Discover more from Un-Cultured
Where did the postdocs go? Procrastination as an advantage.
This is the sixth post in a series called Triskelion. The triskelion is an ancient symbol consisting of a triple spiral (or legs) exhibiting rotational symmetry. The triskelion has different meanings across cultures, but all meanings revolve around a rule of 3’s. In this series, I’ll share three things — a paper, a quote, and a thought. I'll post these whenever I can fill up the three branches of the triskelion. I hope you enjoy.
In an op-ed in The Hematologist, Dunbar, et al., describe several causes underlying the shortage of postdoctoral researchers in academic laboratories. Some of the ideas they discuss include a shortage of international students coming to the US for their education, poor postdoctoral pay, and a currently hot market for doctoral scientists in industry.
Full reference: The Perfect Storm: The Workforce Crunch and the Academic Laboratory. Cynthia E. Dunbar, MD, Ross L. Levine, MD, Alisa S. Wolberg, PhD. The Hematologist (2022) 19 (3) https://doi.org/10.1182/hem.V19.3.2022314
Jason Fried posted this in a recent newsletter. It perfectly explains the lead up to my writing deadlines for everything—proposals, papers, this newsletter.
Procrastination is often tagged as a negative.
If you're putting something off until the last minute, it's assumed it's because you don't want to do it, or it's too hard, or you've been avoiding it for some other reason.
Maybe I'm making excuses, but lately I've found procrastination can be aimed to your advantage. Not always, but more than I imagined.
Procrastination has a way of concentrating attention. When it has to be done, and the clock is ticking, it blocks your attention from wandering to other things. There's simply no time, and the penalty for further delay is high.
Concentrated attention, at least for me, helps me do my best work. It's as if attention is a reduced sauce, thickened and viscous, sticking to what I'm working on. Undivided, undiluted, unbroken.
Procrastination helps wedge me into a sustained flow state. "I have to get it done this afternoon" turns into 3 or 4 hours of continuous, focused work. When the deadline is over the horizon, it's too easy to shatter those hours into ineffective slices of attention doled out over days or weeks. But when it's right in front of you, you tuck in, get real, and get it done.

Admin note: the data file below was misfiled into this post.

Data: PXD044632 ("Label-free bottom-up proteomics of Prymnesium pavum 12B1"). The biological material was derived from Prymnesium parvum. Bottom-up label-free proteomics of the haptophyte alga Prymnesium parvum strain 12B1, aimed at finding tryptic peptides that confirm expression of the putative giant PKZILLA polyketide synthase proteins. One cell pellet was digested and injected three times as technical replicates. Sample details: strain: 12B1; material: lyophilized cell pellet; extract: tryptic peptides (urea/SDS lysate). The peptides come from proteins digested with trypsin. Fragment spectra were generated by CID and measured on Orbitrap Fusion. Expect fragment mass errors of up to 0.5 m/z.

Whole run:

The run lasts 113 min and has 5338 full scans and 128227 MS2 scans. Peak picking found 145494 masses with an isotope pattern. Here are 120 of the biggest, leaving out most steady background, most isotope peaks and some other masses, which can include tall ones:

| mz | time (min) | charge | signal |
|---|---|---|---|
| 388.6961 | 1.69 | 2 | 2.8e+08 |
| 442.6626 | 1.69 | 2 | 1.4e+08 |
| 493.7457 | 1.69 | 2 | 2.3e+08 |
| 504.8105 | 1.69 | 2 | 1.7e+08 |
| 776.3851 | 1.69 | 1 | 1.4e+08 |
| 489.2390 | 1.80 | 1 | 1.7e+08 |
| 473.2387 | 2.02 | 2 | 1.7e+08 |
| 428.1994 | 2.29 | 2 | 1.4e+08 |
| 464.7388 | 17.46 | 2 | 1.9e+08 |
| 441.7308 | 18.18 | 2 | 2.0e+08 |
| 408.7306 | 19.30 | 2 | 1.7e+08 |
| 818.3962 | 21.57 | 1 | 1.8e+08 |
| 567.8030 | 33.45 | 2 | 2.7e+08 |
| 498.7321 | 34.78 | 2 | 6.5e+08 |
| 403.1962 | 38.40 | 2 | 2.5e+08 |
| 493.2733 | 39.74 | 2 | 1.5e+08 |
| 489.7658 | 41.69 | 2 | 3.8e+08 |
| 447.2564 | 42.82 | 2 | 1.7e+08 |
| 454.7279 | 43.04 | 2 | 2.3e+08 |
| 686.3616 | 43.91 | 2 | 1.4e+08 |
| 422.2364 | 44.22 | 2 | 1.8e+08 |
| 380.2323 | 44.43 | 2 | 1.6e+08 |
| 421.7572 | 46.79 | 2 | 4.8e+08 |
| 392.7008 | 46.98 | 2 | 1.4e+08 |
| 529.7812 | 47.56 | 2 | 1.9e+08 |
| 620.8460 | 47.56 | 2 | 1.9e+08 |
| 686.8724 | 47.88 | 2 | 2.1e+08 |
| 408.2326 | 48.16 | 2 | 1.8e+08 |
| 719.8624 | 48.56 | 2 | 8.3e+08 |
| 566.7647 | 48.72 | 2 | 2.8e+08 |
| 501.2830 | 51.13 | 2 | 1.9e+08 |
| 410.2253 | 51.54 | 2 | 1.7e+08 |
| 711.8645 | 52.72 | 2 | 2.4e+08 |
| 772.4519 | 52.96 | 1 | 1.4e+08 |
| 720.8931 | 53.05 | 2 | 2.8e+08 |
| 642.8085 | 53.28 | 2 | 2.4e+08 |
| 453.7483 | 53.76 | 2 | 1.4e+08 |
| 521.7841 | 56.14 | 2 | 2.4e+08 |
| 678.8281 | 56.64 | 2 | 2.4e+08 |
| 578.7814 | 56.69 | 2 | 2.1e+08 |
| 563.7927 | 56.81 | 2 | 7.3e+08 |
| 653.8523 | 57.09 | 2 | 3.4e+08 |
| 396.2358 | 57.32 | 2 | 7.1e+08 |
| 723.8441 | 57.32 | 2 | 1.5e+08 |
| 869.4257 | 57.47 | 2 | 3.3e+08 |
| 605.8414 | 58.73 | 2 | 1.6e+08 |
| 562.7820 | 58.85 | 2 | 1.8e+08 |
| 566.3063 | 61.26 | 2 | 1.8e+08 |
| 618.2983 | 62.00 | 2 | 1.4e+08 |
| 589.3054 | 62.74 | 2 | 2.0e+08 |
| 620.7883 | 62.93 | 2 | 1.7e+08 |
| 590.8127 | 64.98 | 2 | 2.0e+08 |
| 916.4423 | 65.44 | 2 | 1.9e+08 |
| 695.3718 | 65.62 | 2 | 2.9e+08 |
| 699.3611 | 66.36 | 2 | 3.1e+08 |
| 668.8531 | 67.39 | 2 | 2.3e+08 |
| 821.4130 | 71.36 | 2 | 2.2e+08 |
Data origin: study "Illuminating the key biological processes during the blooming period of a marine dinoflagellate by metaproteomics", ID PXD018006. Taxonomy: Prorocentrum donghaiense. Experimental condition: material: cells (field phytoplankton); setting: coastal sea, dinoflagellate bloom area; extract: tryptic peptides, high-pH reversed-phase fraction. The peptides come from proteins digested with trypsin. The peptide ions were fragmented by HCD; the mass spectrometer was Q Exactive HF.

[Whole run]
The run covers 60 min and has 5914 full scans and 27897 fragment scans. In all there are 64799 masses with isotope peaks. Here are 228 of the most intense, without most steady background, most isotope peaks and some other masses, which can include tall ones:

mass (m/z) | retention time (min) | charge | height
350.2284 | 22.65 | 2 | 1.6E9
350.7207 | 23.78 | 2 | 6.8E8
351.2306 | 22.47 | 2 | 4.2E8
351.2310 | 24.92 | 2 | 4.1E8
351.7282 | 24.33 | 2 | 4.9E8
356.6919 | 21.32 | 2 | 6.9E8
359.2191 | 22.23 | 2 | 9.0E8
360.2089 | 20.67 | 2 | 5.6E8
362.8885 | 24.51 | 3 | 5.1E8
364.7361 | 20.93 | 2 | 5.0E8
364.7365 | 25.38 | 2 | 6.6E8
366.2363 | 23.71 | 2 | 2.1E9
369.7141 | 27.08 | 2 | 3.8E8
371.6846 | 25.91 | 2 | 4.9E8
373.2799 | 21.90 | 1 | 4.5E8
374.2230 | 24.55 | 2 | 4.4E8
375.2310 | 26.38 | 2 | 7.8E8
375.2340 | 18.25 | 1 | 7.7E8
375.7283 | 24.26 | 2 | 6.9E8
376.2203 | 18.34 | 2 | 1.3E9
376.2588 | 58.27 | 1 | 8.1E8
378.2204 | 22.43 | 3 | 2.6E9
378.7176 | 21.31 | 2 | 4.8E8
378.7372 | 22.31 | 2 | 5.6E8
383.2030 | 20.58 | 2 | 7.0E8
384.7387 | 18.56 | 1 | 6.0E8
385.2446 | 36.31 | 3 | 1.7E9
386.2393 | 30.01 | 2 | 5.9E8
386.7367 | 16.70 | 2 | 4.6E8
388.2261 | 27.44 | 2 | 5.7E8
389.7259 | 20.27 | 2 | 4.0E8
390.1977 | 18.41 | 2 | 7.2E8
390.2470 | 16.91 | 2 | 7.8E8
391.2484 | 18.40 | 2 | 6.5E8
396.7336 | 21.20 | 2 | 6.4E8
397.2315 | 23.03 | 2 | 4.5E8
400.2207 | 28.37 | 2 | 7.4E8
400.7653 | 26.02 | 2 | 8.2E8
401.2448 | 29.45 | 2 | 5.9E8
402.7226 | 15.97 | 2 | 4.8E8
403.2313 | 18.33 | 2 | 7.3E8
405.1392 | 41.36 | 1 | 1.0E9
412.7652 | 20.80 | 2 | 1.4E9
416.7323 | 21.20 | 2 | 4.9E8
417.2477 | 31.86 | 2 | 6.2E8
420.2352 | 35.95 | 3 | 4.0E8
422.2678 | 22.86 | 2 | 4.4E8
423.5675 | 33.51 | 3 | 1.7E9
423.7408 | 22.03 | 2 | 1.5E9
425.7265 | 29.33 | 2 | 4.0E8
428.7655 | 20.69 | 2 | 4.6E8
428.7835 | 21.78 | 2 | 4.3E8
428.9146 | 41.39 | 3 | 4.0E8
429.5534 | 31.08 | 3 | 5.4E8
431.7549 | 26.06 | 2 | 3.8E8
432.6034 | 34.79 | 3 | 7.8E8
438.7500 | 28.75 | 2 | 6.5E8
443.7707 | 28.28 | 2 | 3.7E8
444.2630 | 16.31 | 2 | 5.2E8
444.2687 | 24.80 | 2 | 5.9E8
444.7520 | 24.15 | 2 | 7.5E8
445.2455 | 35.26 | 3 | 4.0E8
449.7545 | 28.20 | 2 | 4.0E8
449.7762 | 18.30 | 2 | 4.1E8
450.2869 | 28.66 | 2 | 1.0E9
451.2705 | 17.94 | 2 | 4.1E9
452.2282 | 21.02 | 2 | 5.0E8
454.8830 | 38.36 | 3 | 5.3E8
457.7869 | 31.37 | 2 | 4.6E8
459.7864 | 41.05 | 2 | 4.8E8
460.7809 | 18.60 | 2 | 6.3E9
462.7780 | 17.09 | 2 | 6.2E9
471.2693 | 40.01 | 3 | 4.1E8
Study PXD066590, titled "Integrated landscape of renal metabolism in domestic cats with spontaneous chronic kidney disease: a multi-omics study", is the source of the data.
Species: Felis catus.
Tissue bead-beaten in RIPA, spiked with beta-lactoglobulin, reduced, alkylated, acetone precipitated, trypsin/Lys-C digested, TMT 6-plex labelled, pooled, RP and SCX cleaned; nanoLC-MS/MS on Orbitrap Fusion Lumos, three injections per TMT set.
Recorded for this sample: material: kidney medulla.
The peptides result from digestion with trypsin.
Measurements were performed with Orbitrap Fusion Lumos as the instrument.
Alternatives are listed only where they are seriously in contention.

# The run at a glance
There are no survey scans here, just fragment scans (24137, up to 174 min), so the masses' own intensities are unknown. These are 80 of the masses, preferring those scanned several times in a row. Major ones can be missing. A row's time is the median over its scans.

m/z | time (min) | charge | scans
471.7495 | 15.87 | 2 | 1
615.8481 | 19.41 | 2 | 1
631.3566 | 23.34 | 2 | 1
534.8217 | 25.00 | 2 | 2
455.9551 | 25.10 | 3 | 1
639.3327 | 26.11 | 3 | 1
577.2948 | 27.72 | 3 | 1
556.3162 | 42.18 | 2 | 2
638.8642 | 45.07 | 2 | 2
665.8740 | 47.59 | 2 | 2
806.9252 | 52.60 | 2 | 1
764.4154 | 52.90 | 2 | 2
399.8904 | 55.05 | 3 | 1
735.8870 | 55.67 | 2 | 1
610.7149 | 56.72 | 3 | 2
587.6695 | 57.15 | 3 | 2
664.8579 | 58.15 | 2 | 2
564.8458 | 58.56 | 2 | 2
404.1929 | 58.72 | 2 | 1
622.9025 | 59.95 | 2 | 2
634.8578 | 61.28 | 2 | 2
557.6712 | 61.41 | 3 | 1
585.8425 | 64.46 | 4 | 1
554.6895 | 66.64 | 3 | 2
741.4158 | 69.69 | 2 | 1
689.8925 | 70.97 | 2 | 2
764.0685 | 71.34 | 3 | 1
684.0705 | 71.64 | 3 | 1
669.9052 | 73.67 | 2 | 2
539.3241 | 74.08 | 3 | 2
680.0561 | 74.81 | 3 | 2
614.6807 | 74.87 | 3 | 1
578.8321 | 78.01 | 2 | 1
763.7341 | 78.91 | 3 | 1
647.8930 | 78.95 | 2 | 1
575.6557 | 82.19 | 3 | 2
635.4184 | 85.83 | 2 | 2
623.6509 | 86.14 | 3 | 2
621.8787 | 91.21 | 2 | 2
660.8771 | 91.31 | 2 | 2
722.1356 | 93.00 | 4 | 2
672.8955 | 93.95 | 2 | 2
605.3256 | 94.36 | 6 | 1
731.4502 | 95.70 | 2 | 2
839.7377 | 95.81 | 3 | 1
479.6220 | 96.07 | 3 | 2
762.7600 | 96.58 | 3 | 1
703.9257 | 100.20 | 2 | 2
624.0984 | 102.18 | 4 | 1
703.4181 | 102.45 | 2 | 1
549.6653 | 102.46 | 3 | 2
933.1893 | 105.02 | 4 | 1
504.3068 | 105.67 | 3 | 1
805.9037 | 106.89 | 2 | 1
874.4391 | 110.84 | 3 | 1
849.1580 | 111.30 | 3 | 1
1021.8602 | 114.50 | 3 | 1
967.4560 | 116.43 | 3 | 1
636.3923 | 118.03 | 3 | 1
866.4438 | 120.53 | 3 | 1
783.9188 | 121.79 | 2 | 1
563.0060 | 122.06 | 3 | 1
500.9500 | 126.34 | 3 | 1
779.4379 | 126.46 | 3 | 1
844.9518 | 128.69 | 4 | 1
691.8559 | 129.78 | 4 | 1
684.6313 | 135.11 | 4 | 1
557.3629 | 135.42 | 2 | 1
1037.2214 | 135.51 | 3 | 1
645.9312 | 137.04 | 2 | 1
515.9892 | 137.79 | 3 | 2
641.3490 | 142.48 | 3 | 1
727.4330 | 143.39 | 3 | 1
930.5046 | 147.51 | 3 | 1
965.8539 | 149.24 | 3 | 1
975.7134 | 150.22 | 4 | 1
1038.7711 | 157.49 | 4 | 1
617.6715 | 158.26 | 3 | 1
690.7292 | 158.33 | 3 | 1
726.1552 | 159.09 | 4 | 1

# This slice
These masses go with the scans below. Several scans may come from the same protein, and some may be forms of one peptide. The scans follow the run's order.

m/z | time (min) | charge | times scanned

There are obviously occasions where you wish you had more time, or a second take, or another edit, but, more often than not, I find more time talks you out of your best ideas, and slips in too many second guesses. I think I'd rather take something slightly undercooked than overcooked.
One downside of waiting is if others are waiting on you. Procrastination is disrespect if others need what you're making in order to move forward on what they need to make. So be sure to take that all into consideration too. You can't wait until the 11th hour, if it forces everyone else into the 12th.
The shortage of postdoctoral researchers is a complicated issue for both new doctoral graduates and the research faculty that hire and train them. Academia has never been able to compete with industry salaries for new graduates. But the solution is not as straightforward as individual research faculty simply raising postdoctoral salaries. There need to be funds to do that. Funding agencies often cap postdoctoral salaries based on their own guidelines. If researchers budget for more than this amount it’s nearly always cut from the award. Universities also have salary caps for nearly all staff positions, including postdoctoral researchers (and stepped salary ranges for subcategories within each position).
While there may be some faculty that view postdoctoral researchers as “cheap labor,” I and the majority of faculty I interact with regularly, would jump at the opportunity to pay and support postdocs better if the institutional (broadly defined) barriers were not in place.
In addition to the ideas outlined by Dunbar, I’ve heard of other reasons for the potential shortage of postdoctoral researchers in the United States, including:
A reduction in traditional in-person conference-mediated networking opportunities due to the pandemic.
Concerns from international students about their safety in the United States amidst ever-growing gun violence.
Concerns about how Universities treated and valued (i.e. didn’t) individual faculty during the pandemic. (Remember, most would-be postdocs were grad students in the middle of the pandemic where they saw firsthand how their mentors were forced to bear the brunt of carrying out “The University’s mission.” Who would blame them for not pursuing the academic life?)
Thanks for reading Un-Cultured! Subscribe for free to receive new posts and support my work.